...snip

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Arrow 23 replies Author Time Post
Reply Was Shakespeare a Woman? (Original post)
saidsimplesimon Jul 10 OP
Aristus Jul 10 #1
saidsimplesimon Jul 10 #4
Aristus Jul 10 #9
jberryhill Jul 10 #10
saidsimplesimon Jul 10 #12
ChazInAz Jul 11 #19
Aristus Jul 11 #21
ChazInAz Jul 11 #22
Aristus Jul 11 #23
Mike Nelson Jul 10 #2
Aristus Jul 10 #3
Mike Nelson Jul 10 #7
OneBlueDotBama Jul 10 #5
saidsimplesimon Jul 10 #6
Aristus Jul 10 #13
OneBlueDotBama Jul 10 #15
Aristus Jul 10 #16
OneBlueDotBama Jul 10 #17
Aristus Jul 10 #18
The Velveteen Ocelot Jul 10 #8
Hassler Jul 10 #11
Aristus Jul 10 #14
Hassler Jul 11 #20

Response to saidsimplesimon (Original post)

Wed Jul 10, 2019, 04:28 PM

1. No, no, no, no, NO!

This again?

There is no deep, abiding mystery. No grand conspiracy to rob the 'real' author of the works of Shakespeare of the credit.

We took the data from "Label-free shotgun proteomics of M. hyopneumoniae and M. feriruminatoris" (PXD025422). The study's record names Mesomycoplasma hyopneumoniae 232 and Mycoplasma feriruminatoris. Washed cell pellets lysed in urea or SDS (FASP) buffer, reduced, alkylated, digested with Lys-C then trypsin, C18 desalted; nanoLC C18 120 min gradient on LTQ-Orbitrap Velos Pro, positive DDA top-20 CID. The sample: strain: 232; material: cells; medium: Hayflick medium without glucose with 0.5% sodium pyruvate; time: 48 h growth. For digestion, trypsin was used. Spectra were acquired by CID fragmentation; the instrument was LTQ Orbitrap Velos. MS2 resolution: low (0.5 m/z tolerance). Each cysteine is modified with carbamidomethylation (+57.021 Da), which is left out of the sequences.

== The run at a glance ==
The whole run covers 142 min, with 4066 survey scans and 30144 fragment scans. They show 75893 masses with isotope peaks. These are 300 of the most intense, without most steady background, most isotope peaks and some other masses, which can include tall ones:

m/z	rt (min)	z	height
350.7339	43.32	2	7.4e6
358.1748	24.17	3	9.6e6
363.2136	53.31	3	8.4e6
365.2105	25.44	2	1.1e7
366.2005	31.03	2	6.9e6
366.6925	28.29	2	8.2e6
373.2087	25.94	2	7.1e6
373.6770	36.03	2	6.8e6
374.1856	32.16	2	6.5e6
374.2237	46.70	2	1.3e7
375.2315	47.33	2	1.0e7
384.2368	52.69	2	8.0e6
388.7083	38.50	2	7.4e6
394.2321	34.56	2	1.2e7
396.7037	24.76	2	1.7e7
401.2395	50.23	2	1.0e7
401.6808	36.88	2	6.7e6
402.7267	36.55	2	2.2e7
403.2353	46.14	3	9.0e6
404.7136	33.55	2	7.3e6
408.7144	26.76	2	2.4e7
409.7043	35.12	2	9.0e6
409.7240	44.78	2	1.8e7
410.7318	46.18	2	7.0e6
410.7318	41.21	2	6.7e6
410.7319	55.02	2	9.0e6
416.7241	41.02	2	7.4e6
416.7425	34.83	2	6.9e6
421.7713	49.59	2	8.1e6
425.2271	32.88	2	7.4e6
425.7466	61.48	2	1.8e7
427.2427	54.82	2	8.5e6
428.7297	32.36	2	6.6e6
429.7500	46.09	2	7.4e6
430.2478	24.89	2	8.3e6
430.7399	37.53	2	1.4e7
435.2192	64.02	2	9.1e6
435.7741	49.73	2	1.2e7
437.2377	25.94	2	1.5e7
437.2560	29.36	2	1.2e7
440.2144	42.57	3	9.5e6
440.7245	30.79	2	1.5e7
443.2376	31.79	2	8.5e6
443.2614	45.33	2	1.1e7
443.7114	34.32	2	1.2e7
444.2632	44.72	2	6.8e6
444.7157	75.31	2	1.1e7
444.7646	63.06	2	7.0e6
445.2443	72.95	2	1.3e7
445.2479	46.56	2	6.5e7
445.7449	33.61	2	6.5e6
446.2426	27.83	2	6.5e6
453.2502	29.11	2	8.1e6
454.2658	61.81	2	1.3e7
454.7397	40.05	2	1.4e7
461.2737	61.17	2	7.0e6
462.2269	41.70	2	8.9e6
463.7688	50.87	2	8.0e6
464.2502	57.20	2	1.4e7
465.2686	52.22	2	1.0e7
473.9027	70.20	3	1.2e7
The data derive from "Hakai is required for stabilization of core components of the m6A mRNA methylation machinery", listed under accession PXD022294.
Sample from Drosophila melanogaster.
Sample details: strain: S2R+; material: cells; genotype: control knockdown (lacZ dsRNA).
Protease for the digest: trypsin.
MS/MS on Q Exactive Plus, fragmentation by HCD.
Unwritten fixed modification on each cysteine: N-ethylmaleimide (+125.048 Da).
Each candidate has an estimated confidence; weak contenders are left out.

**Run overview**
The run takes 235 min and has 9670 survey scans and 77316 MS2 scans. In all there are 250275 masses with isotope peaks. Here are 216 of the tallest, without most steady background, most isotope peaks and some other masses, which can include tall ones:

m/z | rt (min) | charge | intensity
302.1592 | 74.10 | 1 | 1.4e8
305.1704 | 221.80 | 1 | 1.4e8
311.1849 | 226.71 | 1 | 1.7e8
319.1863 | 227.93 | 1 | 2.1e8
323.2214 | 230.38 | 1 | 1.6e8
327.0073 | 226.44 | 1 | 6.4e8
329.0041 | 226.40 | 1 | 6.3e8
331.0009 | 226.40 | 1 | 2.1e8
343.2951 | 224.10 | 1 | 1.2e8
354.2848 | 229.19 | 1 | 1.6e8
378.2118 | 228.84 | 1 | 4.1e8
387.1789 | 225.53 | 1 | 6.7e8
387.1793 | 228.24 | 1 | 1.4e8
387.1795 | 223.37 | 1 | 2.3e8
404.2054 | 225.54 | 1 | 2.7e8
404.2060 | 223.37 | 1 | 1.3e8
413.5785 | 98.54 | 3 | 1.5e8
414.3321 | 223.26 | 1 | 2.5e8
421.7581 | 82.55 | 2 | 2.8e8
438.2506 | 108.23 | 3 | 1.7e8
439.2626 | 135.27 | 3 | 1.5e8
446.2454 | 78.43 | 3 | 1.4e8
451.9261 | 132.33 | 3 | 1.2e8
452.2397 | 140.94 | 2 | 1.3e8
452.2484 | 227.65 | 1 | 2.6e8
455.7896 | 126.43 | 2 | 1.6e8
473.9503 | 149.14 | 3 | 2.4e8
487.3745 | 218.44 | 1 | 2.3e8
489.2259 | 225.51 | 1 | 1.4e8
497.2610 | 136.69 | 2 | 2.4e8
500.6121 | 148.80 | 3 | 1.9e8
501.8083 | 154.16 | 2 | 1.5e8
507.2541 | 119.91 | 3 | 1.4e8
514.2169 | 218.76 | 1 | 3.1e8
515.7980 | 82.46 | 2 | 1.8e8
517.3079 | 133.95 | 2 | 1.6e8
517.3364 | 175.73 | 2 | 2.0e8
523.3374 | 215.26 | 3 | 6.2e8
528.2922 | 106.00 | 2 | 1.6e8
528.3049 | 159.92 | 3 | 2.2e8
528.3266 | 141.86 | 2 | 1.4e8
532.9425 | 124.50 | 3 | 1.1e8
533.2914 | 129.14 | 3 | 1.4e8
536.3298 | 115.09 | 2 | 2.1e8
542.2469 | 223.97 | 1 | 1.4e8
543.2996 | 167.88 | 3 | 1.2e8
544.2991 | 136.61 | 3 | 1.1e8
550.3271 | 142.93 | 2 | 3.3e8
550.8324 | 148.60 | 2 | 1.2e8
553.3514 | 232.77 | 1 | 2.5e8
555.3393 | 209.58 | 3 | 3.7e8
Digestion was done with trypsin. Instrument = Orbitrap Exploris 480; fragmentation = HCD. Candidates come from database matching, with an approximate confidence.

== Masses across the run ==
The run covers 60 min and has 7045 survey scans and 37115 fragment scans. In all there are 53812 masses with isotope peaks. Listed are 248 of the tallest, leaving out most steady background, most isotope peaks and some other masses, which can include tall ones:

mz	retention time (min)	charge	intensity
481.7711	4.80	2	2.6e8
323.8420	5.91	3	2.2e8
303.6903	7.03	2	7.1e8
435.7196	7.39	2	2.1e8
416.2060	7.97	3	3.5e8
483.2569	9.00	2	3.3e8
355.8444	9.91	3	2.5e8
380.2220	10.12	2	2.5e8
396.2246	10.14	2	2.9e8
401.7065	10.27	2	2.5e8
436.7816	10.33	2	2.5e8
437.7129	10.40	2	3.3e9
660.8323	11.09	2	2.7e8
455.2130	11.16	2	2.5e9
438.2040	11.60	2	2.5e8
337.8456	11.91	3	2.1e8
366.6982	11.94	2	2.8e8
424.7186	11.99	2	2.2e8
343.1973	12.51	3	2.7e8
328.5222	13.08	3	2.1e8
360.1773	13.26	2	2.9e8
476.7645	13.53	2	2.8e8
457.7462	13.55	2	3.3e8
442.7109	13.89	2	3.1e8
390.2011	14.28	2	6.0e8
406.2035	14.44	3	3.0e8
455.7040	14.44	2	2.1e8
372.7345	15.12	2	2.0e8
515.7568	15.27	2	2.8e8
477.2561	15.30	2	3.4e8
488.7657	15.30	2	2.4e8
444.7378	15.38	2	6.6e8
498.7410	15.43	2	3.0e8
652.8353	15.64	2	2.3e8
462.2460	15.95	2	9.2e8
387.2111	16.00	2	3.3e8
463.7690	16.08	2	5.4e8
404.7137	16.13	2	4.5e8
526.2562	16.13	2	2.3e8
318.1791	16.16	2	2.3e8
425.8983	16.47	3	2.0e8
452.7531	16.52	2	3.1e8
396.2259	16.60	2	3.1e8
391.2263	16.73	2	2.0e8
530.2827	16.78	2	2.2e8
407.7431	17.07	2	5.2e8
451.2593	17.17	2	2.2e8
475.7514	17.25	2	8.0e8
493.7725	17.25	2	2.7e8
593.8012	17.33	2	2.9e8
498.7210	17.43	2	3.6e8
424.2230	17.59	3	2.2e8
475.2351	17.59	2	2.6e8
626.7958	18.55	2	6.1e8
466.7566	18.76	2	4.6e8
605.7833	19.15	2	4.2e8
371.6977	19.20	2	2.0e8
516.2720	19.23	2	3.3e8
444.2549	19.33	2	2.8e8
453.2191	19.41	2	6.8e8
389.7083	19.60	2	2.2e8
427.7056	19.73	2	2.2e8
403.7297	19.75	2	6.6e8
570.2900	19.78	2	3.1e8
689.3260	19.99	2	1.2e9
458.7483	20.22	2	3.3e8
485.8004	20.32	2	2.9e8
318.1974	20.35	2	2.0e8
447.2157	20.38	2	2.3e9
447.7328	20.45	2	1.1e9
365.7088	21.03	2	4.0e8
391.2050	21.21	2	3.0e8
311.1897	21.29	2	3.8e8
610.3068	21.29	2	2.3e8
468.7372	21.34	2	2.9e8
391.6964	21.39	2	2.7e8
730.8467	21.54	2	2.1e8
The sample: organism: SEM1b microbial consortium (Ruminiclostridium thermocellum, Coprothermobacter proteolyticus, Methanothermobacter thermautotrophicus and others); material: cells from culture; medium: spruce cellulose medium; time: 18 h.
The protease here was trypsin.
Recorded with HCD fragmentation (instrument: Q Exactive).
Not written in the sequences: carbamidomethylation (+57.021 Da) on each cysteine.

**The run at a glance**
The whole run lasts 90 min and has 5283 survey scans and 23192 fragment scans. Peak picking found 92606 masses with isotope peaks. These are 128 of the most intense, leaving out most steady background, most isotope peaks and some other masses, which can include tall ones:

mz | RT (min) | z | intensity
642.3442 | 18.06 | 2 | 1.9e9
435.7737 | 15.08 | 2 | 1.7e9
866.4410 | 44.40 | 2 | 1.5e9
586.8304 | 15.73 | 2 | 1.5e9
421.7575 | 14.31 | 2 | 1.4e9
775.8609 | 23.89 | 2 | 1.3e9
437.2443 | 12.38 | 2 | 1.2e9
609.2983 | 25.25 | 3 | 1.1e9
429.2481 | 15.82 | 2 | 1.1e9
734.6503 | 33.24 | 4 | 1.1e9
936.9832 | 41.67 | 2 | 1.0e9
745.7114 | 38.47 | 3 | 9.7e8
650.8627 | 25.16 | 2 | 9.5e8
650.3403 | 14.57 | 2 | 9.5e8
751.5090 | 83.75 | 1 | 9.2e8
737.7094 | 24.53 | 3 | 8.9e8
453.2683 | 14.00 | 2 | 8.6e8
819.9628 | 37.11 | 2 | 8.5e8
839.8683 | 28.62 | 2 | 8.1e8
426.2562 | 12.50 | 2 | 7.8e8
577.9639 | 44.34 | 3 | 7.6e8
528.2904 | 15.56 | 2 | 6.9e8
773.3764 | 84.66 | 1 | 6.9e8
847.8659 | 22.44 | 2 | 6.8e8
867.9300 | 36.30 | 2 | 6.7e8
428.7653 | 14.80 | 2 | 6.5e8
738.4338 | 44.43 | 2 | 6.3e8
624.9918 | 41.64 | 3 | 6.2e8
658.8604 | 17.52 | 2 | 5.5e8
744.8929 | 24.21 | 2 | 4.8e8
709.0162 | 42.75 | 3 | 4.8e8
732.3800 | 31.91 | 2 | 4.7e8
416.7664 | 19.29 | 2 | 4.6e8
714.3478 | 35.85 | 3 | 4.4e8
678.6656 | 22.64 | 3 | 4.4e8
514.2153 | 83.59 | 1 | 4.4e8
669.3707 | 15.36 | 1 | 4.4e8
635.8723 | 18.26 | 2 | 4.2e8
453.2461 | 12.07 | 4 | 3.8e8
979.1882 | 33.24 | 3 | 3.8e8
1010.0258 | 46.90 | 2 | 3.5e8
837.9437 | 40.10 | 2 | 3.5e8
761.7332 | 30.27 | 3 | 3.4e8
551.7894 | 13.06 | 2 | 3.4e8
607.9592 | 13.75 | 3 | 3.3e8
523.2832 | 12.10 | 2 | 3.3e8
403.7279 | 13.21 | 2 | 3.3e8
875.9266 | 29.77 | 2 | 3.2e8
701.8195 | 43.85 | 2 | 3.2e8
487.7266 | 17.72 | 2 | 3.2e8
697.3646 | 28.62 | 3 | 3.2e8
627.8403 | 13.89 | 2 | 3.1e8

William Shakespeare wasn't a nobleman (or woman) incognito. Shakespeare wasn't a patsy for a poet and dramatist who had to keep his (or her) identity secret for some ungodly reason.

William Shakespeare, the man from Stratford, wrote the plays and poems attributed to him. Bottom line.

All else is wishful thinking, bullshit, or a weird combination of the two.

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Response to Aristus (Reply #1)

Wed Jul 10, 2019, 04:38 PM

4. Please, provide proof

dear Aristus that the mythical Shakespeare is the author of the works in his name. "This again" is not a compelling statement. I'm just sharing an article for discussion, glad you have an interest.